Yesterday (Wednesday, May 11th), Ireland defended its human rights record during a public hearing before the Human Rights Council as part of its second Universal Periodic Review (UPR). The UPR is a unique process involving a review of the human rights records of all UN member states. It is the first human rights mechanism to address all countries and all states.
Speaking before the hearing, ARC spokesperson Michali Hyams said, “At the international level, UN body after UN body has slammed Ireland’s restrictive abortion laws for being incompatible with human rights standards and norms. Today’s hearing in Geneva was no exception. We knew from the advance questions put forward by Sweden, Germany, the Czech Republic and other states that these unjust laws would not escape scrutiny. However, the overwhelming number of UN member states that joined in to call for Ireland to bring its abortion laws in line with international human rights standards showed the clear global consensus on this issue, and that all eyes are on Ireland.”
She added, “Since Ireland’s last Universal Periodic Review, where six states called for Ireland to revise its restrictive abortion laws, little progress has been made. Despite the introduction of the Protection of Life During Pregnancy Act in 2013, change has been insignificant, and 12 women a day continue to travel to other countries to access abortion services that could be made available at home.”
20 countries held Ireland to account for its failure to take meaningful steps to bring its abortion laws in line with international human rights standards and norms.
Denmark expressed concern at the false distinction the Protection of Life During pregnancy Act 2013 makes between health and life. Denmark called for Ireland “To Repeal Article 40.3.3 of the constitution and decriminalise abortion” by allowing the democratic process to unfold. India recommended that Ireland “bring abortion legislation in line with international Human Rights Standards”. This call was echoed by a host of other states including the Netherlands, Uruguay and Iceland.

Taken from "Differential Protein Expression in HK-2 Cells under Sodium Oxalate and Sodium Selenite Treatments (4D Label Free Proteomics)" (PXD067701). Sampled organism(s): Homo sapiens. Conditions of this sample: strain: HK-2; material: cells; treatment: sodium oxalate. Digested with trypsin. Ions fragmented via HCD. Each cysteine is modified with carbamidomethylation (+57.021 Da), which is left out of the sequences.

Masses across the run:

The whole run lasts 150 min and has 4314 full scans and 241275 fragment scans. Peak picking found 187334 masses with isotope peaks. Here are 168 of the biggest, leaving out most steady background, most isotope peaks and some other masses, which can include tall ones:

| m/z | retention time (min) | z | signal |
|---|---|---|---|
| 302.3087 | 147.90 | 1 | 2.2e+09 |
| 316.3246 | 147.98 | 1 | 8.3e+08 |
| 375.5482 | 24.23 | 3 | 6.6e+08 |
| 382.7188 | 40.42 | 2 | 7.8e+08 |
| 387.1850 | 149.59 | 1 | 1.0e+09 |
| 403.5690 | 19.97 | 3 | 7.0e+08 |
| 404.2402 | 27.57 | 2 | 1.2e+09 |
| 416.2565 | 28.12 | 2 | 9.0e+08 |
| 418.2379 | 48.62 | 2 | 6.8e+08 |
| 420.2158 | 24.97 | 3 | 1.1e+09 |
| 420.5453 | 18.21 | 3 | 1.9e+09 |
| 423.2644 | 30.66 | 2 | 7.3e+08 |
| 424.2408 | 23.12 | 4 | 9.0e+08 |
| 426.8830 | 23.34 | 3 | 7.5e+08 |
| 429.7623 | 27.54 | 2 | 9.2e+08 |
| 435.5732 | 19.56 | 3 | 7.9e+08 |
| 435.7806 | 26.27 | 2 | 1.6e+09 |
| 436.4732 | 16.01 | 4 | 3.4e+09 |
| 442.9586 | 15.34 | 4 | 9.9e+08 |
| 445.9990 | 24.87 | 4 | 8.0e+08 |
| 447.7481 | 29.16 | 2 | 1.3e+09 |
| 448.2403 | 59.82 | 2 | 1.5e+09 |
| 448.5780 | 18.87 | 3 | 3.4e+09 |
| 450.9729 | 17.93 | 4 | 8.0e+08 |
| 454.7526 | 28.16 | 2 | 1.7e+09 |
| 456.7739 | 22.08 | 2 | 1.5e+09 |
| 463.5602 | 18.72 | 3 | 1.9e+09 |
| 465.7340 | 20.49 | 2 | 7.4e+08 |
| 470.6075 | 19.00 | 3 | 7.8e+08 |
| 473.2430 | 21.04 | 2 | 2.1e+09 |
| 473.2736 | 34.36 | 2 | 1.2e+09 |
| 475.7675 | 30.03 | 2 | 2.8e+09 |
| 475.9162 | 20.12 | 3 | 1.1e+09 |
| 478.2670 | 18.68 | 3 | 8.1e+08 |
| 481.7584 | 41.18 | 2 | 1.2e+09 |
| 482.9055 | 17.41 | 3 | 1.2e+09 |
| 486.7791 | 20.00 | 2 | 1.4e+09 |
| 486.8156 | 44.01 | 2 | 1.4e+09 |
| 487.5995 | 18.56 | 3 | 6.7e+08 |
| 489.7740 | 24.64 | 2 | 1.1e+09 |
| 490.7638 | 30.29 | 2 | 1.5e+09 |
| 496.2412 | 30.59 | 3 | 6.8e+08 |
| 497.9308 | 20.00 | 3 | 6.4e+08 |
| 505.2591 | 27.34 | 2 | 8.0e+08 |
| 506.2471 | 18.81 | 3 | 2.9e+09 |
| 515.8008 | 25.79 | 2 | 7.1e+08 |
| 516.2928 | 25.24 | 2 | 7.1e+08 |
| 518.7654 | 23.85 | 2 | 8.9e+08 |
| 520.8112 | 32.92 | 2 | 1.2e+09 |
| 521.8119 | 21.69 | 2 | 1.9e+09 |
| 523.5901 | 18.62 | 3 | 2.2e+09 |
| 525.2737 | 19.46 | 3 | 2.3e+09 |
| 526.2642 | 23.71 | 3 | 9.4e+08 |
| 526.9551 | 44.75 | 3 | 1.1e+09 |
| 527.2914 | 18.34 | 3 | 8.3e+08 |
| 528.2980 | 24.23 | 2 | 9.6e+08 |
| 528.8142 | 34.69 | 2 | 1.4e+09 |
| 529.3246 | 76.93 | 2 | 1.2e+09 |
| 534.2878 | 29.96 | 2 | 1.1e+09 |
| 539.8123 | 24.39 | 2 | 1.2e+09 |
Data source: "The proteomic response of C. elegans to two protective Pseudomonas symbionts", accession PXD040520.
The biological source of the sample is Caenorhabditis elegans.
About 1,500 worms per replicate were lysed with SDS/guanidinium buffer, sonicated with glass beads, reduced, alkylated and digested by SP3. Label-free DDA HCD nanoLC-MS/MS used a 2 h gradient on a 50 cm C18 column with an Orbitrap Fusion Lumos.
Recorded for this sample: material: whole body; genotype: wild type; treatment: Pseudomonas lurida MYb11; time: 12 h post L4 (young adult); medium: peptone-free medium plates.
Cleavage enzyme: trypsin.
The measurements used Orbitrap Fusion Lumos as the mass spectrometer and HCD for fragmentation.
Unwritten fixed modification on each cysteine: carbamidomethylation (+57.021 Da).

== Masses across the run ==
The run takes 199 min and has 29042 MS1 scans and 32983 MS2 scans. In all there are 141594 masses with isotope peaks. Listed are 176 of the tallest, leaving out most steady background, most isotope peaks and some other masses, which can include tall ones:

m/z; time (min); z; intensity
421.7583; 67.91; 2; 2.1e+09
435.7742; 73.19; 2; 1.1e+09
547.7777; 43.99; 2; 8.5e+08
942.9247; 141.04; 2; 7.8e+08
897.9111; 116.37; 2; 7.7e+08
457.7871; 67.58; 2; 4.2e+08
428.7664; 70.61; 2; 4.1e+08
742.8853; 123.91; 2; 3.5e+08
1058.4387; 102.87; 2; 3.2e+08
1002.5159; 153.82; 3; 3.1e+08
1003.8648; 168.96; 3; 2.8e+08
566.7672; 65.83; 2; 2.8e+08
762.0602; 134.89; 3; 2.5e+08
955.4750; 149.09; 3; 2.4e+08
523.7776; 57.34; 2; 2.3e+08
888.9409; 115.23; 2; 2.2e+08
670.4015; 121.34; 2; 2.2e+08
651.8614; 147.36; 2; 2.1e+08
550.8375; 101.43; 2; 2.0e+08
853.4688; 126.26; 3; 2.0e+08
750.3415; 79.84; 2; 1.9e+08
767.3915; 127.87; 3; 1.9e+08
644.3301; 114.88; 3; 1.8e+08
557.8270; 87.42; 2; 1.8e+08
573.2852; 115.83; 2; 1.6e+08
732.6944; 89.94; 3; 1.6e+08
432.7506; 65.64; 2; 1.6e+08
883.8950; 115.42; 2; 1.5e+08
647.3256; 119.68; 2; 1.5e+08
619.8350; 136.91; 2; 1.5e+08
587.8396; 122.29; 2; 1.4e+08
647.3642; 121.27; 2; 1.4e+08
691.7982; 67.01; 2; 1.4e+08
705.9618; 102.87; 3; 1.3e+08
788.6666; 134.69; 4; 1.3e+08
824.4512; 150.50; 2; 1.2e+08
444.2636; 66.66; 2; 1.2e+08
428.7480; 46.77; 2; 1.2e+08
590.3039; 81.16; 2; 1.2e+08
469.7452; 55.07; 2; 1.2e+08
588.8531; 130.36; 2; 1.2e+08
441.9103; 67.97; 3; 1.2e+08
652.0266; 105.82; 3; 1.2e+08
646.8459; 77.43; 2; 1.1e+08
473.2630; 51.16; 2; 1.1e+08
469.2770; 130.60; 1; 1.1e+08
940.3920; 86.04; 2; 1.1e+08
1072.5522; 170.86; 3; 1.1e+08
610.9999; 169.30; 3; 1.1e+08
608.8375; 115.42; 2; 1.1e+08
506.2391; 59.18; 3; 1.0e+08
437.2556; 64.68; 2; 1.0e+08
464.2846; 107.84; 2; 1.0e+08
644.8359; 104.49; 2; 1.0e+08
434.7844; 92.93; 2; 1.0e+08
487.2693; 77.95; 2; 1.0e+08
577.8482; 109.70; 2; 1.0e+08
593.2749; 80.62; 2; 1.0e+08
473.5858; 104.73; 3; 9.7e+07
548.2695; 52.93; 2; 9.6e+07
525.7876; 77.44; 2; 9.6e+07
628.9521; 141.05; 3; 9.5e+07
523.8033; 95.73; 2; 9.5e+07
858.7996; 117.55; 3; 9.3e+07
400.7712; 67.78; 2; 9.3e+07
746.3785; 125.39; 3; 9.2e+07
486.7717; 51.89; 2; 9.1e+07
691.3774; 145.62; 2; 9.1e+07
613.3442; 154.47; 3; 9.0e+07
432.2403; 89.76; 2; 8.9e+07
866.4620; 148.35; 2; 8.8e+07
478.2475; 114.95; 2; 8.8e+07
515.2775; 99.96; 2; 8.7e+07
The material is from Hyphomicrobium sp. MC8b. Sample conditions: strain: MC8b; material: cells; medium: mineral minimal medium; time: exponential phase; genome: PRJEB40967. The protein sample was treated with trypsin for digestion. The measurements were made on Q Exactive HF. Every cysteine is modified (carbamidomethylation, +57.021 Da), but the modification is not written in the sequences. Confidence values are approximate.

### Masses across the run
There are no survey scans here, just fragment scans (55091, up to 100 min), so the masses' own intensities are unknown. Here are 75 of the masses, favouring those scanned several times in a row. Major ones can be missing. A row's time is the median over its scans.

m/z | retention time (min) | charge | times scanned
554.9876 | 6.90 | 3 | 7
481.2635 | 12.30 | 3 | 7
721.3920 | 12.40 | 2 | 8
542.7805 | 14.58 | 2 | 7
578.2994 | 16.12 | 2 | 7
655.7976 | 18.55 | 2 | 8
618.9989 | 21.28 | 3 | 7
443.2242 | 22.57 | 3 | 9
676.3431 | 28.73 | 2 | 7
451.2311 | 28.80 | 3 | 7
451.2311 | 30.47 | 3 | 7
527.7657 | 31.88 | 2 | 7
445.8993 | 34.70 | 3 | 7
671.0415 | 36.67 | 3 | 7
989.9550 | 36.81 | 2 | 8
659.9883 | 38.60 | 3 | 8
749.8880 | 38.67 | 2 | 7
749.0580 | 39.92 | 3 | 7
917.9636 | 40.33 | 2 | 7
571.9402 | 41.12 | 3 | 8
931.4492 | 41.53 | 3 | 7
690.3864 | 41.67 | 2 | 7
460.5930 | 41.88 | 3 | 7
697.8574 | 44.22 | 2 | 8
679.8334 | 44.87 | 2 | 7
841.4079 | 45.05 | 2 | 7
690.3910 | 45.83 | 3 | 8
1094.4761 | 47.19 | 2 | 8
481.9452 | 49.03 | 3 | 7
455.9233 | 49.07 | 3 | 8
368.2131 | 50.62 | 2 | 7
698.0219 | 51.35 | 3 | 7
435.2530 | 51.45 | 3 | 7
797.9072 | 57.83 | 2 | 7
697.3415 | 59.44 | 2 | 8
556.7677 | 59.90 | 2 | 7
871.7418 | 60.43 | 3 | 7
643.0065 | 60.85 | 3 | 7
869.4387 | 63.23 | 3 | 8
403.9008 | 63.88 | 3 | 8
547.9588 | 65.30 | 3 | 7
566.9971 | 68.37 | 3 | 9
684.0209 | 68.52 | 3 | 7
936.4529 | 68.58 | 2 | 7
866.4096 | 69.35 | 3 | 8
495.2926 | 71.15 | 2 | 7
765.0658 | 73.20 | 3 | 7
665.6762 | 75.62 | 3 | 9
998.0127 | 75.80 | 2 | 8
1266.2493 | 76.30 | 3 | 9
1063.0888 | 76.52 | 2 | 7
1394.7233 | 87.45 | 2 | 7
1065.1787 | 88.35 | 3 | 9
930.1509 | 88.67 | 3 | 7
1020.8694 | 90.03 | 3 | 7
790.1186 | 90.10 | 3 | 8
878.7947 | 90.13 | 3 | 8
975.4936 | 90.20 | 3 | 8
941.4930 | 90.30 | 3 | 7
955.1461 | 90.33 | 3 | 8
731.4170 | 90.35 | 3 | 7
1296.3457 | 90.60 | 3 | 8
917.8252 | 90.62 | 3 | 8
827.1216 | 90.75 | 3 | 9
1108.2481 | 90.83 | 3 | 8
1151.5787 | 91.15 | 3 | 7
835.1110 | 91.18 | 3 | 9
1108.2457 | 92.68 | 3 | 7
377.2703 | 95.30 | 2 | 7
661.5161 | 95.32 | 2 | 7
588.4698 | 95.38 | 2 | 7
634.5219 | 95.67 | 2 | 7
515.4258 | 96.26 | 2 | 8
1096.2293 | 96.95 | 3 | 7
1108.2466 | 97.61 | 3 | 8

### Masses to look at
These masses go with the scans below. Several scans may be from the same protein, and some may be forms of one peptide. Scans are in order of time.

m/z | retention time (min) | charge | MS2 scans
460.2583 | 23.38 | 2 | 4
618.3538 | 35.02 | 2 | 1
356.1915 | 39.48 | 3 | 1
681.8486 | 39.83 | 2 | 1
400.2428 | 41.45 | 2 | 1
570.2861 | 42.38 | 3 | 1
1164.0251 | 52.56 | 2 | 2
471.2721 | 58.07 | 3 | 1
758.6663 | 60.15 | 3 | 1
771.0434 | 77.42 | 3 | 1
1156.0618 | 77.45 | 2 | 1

The United States expressed its concern at “negative developments in women’s reproductive health, including the imposition of criminal penalties on women who procure an abortion and those who assist them in procuring an abortion.” Cuba echoed this statement by expressing its own concern at the Protection of Life During Pregnancy Act, in particular, its restrictive implementation.
Arc spokesperson Janet O’Sullivan said, “Through this UN process, a clear message has been sent to the new Government that the international community is watching, and that it will continue to hold Ireland accountable for bringing its abortion laws into line with international human rights law. The Government cannot continue to employ delay tactic after delay tactic. It must support the democratic process to unfold by allowing the voting public to repeal the 8th. A transparent process that engages meaningfully with rights holders, must be established as an urgent priority of this new government.”
In its submission to the UPR process, the Abortion Rights Campaign drew attention to the shortcomings of Irish abortion law, arguing that the Protection of Life During Pregnancy Act 2013 does not fulfil Ireland’s obligations under the European Convention on Human Rights, nor does it legislate for the constitutional right to abortion established in the X Case. The submission also criticised the State’s decision to re-criminalise abortion under the Act, highlighting that this was a dangerous and unnecessary step, which contravenes human rights standards.